Fen Ditton Gallery interviews artists and makers across a range of disciplines, opening up the conversation of contemporary art and design and delves into their inspiration and processes. Hosted by gallery manager, Hannah Munby.
Fen Ditton Gallery is delighted to be hosting a new exhibition of photographs by former Head of Photography at Central St Martins, Graham Murrell, 20 YEARS ON.
It was twenty years ago that Graham Murrell completed his first major exhibition, Lights Spells, made and exhibited at Kettle’s Yard in collaboration with his Central St Martin’s colleague, Kathryn Faulkner. The two photographers visited Jim Ede’s former home now gallery over the course of 18 months to capture the ever-changing light and atmosphere of the space. The title of the exhibition and book was inspired by Jim Ede’s edict that you must “first furnish your house with light”.
Murrell comments “The project was made possible by the support and enthusiasm of the, then, Director of Kettles Yard, the late Michael Harrison. (It was this support) that lead to all the opportunities that have come my way over the past 20 years. All of which encouraged me to leave my post at Central St Martin’s and concentrate on making books and exhibitions.”
This is the first time a major exhibition of photographs spanning this period of Murrell’s career have been shown together. Fen Ditton Gallery have worked closely with Murrell to select the works and it was during these conversations that it become so apparent the influence that Michael Harrison had on Murrell’s career. It felt poignant to dedicate this exhibition to his memory.
This episode is a talk that was recorded during the opening night of the exhibition.
You can view all works at fendittongallery.com/20-years-on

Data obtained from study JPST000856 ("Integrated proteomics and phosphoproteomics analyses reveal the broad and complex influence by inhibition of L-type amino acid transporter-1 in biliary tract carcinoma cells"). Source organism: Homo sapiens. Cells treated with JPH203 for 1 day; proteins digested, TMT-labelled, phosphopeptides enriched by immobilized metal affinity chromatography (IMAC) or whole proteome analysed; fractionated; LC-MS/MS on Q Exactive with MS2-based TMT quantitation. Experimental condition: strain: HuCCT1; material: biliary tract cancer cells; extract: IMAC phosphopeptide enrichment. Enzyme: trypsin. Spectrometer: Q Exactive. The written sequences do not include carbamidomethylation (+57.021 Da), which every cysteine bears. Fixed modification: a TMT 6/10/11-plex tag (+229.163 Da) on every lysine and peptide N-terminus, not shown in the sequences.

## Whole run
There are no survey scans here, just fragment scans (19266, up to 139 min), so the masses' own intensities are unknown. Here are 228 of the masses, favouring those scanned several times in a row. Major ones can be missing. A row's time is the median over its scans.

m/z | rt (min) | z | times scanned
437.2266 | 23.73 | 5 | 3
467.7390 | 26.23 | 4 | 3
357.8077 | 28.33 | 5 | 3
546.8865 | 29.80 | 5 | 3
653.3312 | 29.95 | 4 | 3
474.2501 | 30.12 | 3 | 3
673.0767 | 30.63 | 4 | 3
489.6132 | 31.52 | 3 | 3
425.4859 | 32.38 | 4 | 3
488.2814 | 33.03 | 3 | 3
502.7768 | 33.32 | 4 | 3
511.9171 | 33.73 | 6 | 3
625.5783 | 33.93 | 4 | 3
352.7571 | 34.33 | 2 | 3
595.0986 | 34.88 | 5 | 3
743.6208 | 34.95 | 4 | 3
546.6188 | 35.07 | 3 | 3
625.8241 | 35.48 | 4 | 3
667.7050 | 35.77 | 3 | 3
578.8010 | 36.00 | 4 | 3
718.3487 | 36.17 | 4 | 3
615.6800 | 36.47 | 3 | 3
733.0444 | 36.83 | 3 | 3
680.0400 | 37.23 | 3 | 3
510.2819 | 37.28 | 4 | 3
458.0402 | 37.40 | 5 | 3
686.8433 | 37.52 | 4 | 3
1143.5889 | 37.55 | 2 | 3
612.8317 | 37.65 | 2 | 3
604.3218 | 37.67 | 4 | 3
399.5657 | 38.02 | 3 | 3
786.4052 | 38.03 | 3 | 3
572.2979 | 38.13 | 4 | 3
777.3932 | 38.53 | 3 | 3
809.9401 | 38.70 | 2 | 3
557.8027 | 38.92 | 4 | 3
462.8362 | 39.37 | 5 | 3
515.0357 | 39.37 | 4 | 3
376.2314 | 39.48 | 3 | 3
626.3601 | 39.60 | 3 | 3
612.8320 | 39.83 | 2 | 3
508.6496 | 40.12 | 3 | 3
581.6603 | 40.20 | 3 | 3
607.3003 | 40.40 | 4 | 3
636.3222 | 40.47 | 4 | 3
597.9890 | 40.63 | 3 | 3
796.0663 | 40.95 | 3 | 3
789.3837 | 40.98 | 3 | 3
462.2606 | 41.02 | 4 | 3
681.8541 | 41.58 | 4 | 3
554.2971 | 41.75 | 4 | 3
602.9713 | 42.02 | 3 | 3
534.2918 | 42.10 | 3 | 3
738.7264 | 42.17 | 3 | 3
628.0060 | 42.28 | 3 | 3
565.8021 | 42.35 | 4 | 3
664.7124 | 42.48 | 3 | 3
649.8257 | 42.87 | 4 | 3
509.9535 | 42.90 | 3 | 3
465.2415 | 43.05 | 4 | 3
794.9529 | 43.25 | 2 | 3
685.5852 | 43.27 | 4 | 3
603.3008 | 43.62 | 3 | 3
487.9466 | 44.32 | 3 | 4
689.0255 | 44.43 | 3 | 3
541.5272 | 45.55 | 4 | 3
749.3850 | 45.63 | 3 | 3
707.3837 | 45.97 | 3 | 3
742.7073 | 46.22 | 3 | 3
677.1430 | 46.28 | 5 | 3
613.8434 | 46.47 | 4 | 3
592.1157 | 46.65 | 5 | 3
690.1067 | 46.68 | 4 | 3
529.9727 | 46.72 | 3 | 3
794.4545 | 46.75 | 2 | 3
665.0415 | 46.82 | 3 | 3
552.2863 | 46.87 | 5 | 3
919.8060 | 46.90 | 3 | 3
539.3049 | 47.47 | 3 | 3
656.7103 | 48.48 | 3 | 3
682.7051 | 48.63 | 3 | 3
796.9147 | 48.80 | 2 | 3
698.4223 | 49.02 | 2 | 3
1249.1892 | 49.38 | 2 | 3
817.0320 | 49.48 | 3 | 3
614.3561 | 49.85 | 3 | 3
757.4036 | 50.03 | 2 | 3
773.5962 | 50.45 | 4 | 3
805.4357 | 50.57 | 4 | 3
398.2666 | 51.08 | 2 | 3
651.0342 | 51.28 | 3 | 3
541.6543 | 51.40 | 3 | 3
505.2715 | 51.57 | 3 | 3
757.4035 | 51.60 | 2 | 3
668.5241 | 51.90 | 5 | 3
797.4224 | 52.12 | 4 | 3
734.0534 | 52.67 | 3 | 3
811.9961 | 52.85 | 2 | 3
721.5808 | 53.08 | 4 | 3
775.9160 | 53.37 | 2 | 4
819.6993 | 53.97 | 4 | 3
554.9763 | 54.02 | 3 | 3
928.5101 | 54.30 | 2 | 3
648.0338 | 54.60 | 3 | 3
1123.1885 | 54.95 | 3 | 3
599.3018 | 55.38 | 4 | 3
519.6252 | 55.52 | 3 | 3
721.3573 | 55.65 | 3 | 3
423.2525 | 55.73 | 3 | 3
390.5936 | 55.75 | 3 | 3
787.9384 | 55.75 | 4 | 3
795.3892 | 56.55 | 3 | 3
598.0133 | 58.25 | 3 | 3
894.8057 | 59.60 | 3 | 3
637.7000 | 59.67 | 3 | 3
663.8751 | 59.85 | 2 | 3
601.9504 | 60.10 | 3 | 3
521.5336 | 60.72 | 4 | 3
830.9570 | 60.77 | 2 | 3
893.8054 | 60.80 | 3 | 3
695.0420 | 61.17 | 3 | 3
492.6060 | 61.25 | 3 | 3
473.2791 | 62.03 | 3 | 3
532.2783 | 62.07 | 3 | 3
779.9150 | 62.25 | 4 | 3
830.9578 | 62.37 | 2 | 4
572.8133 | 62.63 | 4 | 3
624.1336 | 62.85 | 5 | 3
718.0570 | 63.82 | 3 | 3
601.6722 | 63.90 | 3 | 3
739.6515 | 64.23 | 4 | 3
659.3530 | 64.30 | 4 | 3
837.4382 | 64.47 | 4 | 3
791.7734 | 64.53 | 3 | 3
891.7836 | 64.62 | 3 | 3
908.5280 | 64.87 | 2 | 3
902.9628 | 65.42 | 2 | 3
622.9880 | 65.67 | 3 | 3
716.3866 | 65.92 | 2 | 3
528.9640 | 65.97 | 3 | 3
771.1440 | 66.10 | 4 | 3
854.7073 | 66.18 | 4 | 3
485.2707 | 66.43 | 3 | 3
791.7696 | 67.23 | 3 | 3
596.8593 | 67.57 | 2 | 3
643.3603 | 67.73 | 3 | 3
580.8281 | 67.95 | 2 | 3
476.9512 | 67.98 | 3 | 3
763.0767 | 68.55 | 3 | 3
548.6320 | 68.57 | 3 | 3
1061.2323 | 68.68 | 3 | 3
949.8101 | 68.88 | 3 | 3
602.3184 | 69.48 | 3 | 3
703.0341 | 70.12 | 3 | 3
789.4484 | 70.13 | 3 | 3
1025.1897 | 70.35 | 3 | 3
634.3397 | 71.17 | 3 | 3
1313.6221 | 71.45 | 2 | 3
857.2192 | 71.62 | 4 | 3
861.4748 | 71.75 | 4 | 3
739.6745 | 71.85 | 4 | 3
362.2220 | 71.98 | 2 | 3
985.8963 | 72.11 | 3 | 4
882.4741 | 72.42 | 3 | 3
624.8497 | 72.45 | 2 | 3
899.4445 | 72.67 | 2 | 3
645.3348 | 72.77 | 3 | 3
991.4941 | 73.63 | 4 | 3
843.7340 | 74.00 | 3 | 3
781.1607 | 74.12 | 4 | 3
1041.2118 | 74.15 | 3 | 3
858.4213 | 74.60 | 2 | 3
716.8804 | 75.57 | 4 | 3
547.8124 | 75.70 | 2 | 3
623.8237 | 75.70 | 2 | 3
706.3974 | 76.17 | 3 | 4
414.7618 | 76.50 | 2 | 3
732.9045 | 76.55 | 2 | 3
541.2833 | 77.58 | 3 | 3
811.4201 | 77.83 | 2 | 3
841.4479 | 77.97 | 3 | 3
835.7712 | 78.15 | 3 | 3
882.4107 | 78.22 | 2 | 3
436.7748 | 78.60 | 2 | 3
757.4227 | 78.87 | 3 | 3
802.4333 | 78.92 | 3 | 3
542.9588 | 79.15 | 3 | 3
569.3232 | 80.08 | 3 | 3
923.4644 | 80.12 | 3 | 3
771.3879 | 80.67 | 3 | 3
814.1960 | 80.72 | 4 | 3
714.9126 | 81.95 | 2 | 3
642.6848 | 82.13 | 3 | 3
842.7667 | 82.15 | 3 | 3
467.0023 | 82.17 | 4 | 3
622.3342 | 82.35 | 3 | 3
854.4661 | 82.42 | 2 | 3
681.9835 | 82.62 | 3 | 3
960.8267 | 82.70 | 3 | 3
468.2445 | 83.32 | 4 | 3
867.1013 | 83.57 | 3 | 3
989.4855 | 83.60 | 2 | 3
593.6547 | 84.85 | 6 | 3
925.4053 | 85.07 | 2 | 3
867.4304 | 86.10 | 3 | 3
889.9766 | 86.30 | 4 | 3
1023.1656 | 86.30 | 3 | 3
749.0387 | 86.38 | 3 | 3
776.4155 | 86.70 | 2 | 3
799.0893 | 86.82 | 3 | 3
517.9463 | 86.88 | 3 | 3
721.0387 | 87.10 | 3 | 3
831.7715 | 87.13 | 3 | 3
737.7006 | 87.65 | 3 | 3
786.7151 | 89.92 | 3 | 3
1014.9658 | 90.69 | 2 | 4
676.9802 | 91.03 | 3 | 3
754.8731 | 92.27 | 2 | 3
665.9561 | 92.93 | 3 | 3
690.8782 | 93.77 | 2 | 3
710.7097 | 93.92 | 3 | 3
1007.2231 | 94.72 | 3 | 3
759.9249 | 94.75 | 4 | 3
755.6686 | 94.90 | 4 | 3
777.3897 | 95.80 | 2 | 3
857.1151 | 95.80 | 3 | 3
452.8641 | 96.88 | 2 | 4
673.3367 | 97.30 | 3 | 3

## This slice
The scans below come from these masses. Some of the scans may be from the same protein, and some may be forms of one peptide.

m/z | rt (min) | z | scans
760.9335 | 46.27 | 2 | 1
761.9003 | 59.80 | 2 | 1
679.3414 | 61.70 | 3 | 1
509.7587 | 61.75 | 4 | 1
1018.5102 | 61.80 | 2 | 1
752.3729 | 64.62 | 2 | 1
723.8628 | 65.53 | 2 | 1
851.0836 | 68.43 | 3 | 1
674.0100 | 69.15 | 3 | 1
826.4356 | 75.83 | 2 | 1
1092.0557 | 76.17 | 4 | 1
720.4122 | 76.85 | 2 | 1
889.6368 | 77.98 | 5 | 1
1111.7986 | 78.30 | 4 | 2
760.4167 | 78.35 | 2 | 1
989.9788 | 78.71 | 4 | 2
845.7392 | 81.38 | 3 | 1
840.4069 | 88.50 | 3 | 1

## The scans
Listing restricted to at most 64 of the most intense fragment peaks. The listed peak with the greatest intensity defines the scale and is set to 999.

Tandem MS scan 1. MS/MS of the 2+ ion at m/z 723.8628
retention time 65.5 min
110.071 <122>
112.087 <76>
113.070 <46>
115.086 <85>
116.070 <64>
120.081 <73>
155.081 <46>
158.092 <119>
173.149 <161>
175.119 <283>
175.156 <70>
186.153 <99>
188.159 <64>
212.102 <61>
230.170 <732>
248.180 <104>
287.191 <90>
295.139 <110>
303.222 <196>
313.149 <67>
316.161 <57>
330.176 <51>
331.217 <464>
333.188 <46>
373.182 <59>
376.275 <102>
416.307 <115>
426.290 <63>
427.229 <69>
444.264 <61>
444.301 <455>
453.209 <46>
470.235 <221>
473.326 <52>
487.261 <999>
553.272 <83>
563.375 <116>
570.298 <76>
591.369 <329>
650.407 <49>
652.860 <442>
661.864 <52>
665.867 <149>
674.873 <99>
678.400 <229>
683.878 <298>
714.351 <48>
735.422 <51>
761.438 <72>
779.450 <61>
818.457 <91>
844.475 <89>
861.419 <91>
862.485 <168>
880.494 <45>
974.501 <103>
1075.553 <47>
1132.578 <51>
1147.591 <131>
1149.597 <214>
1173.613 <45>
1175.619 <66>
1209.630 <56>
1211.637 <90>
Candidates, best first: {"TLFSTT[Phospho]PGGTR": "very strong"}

Welcome back to the Fen Ditton Gallery podcast hosted by Hannah Munby.
This episode features a recent conversation with Past President of the Royal Society of British Artists, James Horton.
James was elected as the president in 2009 and stood down in 2017, returning back to, as he says, the indulgence of being a painter once again. During his time as president of the society, he was a pioneer for young artists and worked hard to provide them a platform after leaving education.
This conversation took place in earlier in the month and includes some of the works that we have as part of our current Spring exhibition. We chat about his marriage to painting and love affair with music, his extended trip to India at the beginning of the pandemic and how his life has changed since he stepped down from the RBA.
I hope you enjoy listening to this episode.
To view the Spring Exhibition, visit fendittongallery.com
This episode features a recent conversation with ceramicist Frances Priest, who I caught up with towards the end of January. Drawing is an important part of Frances’ practice and we have been lucky enough to show a selection of these works in our Plantlife exhibition last year and will soon be exhibiting a selection of newly developed works from her India series in our upcoming Spring show.